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Veterinary Forum February 2009 (Vol 26, No 2)

Editor's Note — Measuring quality of life

by Marie Rosenthal

    Bogart is a thinker. When my other dog, Jane Eyre, sits in his "space" on the couch, Bo goes to the door to be let out because he knows Jane will get up and follow. She can't miss a chance to run outside. Then Bo quickly changes his mind and reclaims his position on the couch. It's been 6 years, and Jane falls for that ruse every time. Bo even tries the strategy when Tom, my husband, sits in Bo's "space." Of course, the "Big Dog" in the house makes Bo get down, but you can't fault a dog for trying.

    Since he was a pup, Bo has repeatedly demonstrated thought and reason, and he's stubborn. So when Bo stopped eating, I knew we were in for a hard time.

    Bogart, our 10½ year-old neutered Weimaraner, was diagnosed with prostate cancer about 2 months ago, and we opted for chemotherapy to give him a little more time. He did pretty well with the first two doses, but after the third, he had problems. When we got home after the treatment, he ate normally but then threw up all night. So Bo stopped eating: no kibble, no chicken, no eggs, no beef, no peanut butter — all he would do was drink a little water, which he was able to keep down.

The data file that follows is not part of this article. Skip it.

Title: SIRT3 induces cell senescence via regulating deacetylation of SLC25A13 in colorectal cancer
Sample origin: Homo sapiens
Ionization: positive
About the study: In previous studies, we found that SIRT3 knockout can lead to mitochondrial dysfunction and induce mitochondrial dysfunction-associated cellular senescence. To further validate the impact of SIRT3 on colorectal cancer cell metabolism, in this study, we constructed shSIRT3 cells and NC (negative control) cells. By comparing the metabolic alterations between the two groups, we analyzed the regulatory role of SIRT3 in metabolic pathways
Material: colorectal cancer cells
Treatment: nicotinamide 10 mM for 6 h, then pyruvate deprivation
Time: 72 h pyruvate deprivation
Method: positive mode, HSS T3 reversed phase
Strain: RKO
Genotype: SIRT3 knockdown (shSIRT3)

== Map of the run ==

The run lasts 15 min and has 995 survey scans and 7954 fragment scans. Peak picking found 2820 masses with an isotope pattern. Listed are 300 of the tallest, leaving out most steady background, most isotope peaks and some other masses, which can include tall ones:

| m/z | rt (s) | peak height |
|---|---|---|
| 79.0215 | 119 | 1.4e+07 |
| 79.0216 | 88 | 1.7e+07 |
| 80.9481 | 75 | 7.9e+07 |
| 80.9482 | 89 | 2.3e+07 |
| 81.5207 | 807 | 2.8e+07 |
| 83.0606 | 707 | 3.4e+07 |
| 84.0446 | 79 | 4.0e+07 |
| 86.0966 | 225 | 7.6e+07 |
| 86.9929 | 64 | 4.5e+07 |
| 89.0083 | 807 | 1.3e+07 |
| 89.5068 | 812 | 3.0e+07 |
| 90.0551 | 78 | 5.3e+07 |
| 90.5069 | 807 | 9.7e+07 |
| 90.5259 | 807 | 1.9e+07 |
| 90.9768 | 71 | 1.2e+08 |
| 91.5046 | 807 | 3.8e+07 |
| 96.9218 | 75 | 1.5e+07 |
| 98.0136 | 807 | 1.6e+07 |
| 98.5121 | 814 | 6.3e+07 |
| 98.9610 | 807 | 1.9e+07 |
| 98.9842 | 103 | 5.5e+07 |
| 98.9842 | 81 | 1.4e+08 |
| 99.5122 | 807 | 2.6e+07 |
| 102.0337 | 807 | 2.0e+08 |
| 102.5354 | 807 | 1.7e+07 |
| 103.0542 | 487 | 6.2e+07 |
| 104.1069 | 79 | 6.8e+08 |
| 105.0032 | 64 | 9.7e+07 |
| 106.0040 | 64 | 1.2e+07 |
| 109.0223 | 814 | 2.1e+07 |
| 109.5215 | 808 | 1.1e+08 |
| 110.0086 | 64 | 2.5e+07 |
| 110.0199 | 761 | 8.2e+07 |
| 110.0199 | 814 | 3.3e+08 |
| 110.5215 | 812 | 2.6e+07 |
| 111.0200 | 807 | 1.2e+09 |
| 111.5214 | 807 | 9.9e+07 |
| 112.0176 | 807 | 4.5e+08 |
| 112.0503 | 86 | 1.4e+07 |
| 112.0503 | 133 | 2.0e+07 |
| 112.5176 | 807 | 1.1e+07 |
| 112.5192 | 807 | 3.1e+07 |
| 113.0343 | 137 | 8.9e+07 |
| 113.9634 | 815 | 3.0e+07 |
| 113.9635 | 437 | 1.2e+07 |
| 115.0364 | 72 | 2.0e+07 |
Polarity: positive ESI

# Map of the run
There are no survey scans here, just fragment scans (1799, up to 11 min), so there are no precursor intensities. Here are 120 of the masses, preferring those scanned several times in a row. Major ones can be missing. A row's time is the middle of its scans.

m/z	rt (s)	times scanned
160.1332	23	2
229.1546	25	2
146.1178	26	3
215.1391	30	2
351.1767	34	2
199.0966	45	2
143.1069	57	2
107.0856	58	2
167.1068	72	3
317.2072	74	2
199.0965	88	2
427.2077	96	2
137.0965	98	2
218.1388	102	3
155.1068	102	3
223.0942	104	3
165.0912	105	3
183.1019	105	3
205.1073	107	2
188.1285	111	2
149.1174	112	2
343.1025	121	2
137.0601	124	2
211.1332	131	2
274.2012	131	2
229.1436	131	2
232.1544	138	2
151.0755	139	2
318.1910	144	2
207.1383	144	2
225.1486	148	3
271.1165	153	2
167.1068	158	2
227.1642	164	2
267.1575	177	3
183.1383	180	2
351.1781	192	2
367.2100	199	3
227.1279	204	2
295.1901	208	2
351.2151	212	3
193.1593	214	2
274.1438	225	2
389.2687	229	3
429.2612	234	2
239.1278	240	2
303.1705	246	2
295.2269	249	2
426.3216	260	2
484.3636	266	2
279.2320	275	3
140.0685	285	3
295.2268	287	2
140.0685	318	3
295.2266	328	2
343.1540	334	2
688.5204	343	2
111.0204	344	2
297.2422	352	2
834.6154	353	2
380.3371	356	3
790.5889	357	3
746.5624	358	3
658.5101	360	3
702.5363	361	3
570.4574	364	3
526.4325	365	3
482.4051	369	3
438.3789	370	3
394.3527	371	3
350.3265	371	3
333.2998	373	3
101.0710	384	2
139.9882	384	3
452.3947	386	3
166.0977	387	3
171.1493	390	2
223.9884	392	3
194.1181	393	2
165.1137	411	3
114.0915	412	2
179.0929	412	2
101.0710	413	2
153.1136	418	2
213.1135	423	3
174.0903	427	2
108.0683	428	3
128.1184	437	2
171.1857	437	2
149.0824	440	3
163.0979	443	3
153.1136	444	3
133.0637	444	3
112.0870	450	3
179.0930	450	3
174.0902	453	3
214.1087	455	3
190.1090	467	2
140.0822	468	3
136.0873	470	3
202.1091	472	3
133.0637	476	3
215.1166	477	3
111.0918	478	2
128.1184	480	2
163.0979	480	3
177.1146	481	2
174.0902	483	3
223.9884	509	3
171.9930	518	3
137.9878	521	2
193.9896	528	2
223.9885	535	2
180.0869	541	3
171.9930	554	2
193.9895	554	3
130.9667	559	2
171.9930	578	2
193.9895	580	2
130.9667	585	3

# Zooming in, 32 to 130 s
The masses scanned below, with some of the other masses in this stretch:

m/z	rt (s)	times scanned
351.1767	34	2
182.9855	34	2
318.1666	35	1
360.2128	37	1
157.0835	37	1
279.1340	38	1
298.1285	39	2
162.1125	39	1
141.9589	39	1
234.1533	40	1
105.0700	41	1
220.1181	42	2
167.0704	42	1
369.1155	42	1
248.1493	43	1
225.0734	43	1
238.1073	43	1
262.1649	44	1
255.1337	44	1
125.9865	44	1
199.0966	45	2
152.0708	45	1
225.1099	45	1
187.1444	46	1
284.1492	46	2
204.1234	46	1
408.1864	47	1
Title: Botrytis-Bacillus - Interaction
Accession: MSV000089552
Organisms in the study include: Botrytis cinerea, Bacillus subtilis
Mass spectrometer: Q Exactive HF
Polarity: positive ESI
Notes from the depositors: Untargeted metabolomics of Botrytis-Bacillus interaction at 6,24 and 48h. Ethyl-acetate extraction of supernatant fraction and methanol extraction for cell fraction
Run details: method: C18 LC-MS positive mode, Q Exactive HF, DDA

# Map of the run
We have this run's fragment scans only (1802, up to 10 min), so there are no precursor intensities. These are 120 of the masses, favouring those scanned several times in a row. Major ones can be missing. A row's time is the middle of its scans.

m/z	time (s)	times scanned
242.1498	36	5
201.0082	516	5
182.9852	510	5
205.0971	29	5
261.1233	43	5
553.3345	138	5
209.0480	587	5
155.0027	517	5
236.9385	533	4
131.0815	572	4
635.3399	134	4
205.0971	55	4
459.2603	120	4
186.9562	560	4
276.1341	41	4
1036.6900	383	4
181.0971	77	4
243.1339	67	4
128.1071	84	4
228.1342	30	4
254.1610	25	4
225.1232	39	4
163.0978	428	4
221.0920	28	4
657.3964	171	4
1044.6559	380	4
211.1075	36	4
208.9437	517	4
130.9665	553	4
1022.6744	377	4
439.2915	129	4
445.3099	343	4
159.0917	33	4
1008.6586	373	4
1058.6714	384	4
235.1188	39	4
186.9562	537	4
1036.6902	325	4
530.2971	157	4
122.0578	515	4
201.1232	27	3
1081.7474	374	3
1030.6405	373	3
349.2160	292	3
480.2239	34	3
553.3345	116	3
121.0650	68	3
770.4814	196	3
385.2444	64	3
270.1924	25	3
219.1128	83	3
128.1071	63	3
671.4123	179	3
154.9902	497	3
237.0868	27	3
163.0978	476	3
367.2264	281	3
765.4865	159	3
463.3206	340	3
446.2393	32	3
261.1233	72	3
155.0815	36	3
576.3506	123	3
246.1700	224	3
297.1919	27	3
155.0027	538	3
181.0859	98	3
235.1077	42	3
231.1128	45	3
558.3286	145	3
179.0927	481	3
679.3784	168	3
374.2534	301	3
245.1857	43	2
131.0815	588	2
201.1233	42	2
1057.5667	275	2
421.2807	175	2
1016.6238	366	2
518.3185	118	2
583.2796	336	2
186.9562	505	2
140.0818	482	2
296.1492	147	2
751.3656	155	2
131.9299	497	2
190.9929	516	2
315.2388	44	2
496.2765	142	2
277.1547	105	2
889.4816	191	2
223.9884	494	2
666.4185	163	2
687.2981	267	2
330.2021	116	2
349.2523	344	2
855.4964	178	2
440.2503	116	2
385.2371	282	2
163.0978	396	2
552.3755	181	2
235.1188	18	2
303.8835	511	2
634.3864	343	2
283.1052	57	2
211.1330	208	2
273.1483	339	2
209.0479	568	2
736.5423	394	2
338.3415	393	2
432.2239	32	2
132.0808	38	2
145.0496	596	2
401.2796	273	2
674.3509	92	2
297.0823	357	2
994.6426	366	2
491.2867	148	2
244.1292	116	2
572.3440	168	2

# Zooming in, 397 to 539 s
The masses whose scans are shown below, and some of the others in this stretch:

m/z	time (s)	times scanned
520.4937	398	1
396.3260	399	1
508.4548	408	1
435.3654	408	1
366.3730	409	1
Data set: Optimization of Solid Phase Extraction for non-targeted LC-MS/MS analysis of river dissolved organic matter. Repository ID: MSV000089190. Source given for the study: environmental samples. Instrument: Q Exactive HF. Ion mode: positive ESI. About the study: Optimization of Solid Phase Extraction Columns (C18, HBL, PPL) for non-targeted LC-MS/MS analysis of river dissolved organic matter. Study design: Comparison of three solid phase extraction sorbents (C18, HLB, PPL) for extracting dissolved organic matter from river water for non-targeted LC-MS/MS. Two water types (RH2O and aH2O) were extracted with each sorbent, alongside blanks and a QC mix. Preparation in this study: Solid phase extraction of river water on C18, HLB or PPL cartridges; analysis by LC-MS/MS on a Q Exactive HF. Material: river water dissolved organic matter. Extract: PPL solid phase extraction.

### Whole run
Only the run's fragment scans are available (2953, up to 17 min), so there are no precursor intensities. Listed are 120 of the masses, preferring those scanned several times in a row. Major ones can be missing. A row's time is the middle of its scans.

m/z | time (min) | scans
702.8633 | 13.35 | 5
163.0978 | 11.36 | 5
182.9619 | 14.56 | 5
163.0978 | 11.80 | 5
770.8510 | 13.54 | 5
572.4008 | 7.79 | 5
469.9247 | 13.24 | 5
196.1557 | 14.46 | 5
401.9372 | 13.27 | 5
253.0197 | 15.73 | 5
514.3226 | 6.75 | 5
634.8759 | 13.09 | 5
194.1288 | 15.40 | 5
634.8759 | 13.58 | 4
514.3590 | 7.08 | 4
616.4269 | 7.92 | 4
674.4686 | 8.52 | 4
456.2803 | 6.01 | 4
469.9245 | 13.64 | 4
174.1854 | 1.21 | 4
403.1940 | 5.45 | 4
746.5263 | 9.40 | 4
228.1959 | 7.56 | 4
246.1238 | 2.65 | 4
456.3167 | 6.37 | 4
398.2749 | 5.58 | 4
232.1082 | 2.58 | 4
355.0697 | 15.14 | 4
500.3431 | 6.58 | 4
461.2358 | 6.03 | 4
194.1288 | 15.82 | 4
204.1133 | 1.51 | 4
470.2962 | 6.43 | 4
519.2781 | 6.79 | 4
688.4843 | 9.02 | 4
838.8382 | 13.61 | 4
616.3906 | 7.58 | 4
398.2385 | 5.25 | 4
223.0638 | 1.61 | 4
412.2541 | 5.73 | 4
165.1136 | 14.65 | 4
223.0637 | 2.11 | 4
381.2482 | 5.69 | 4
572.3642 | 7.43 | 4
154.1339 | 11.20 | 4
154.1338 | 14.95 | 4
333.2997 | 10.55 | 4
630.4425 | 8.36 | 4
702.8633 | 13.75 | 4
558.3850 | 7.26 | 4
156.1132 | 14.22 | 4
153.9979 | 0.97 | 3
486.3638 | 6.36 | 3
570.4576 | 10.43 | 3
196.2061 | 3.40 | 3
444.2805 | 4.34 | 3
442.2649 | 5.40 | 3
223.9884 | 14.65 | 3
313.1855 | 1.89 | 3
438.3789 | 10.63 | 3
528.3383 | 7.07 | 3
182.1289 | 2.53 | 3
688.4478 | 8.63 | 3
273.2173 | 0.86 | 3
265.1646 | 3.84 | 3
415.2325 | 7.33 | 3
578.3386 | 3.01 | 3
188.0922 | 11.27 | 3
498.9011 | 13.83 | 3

I coaxed a little chicken and rice into him, but not much. The vomiting occurred on Monday. By Thursday, the night before I left for the NAVC Conference, I didn't think he would make it. Tom said he would take Bo to the vet on Friday and promised to keep him alive until I got back so I could be with him when he dies.

    His primary care veterinarian gave Bo some fluids, tinkered with the antiemetic dose, added an antacid and sent him home with the warning: If Bo doesn't eat by Monday, take him back to the oncologist. On Saturday, Tom put dry kibble in Bo's mouth and held it shut until he swallowed. Bo ate about a cup of food this way. "He has to be convinced it's okay to eat," I told Tom. "Once he realizes that he can keep it down, he'll eat again."

    The next day, Tom hand-fed him about a cup of kibble smeared with peanut butter and Bo took it without force. He went for a walk, ate some snow and actually barked at a stranger who walked by the house. The following day, he ate some kibble, peanut butter and chicken — probably enough for a full meal. He's not recovered, but he seems on the mend.

    I knew when we embarked on this journey of cancer care that we were in for good and bad days, but this past week was the most heartrending I have ever known as a pet owner. It has made us think long and hard about Bo's quality of life because if he's not up for the fight, there's no point in going on.

    NEXT: FDA expands peanut butter recall to include pet food products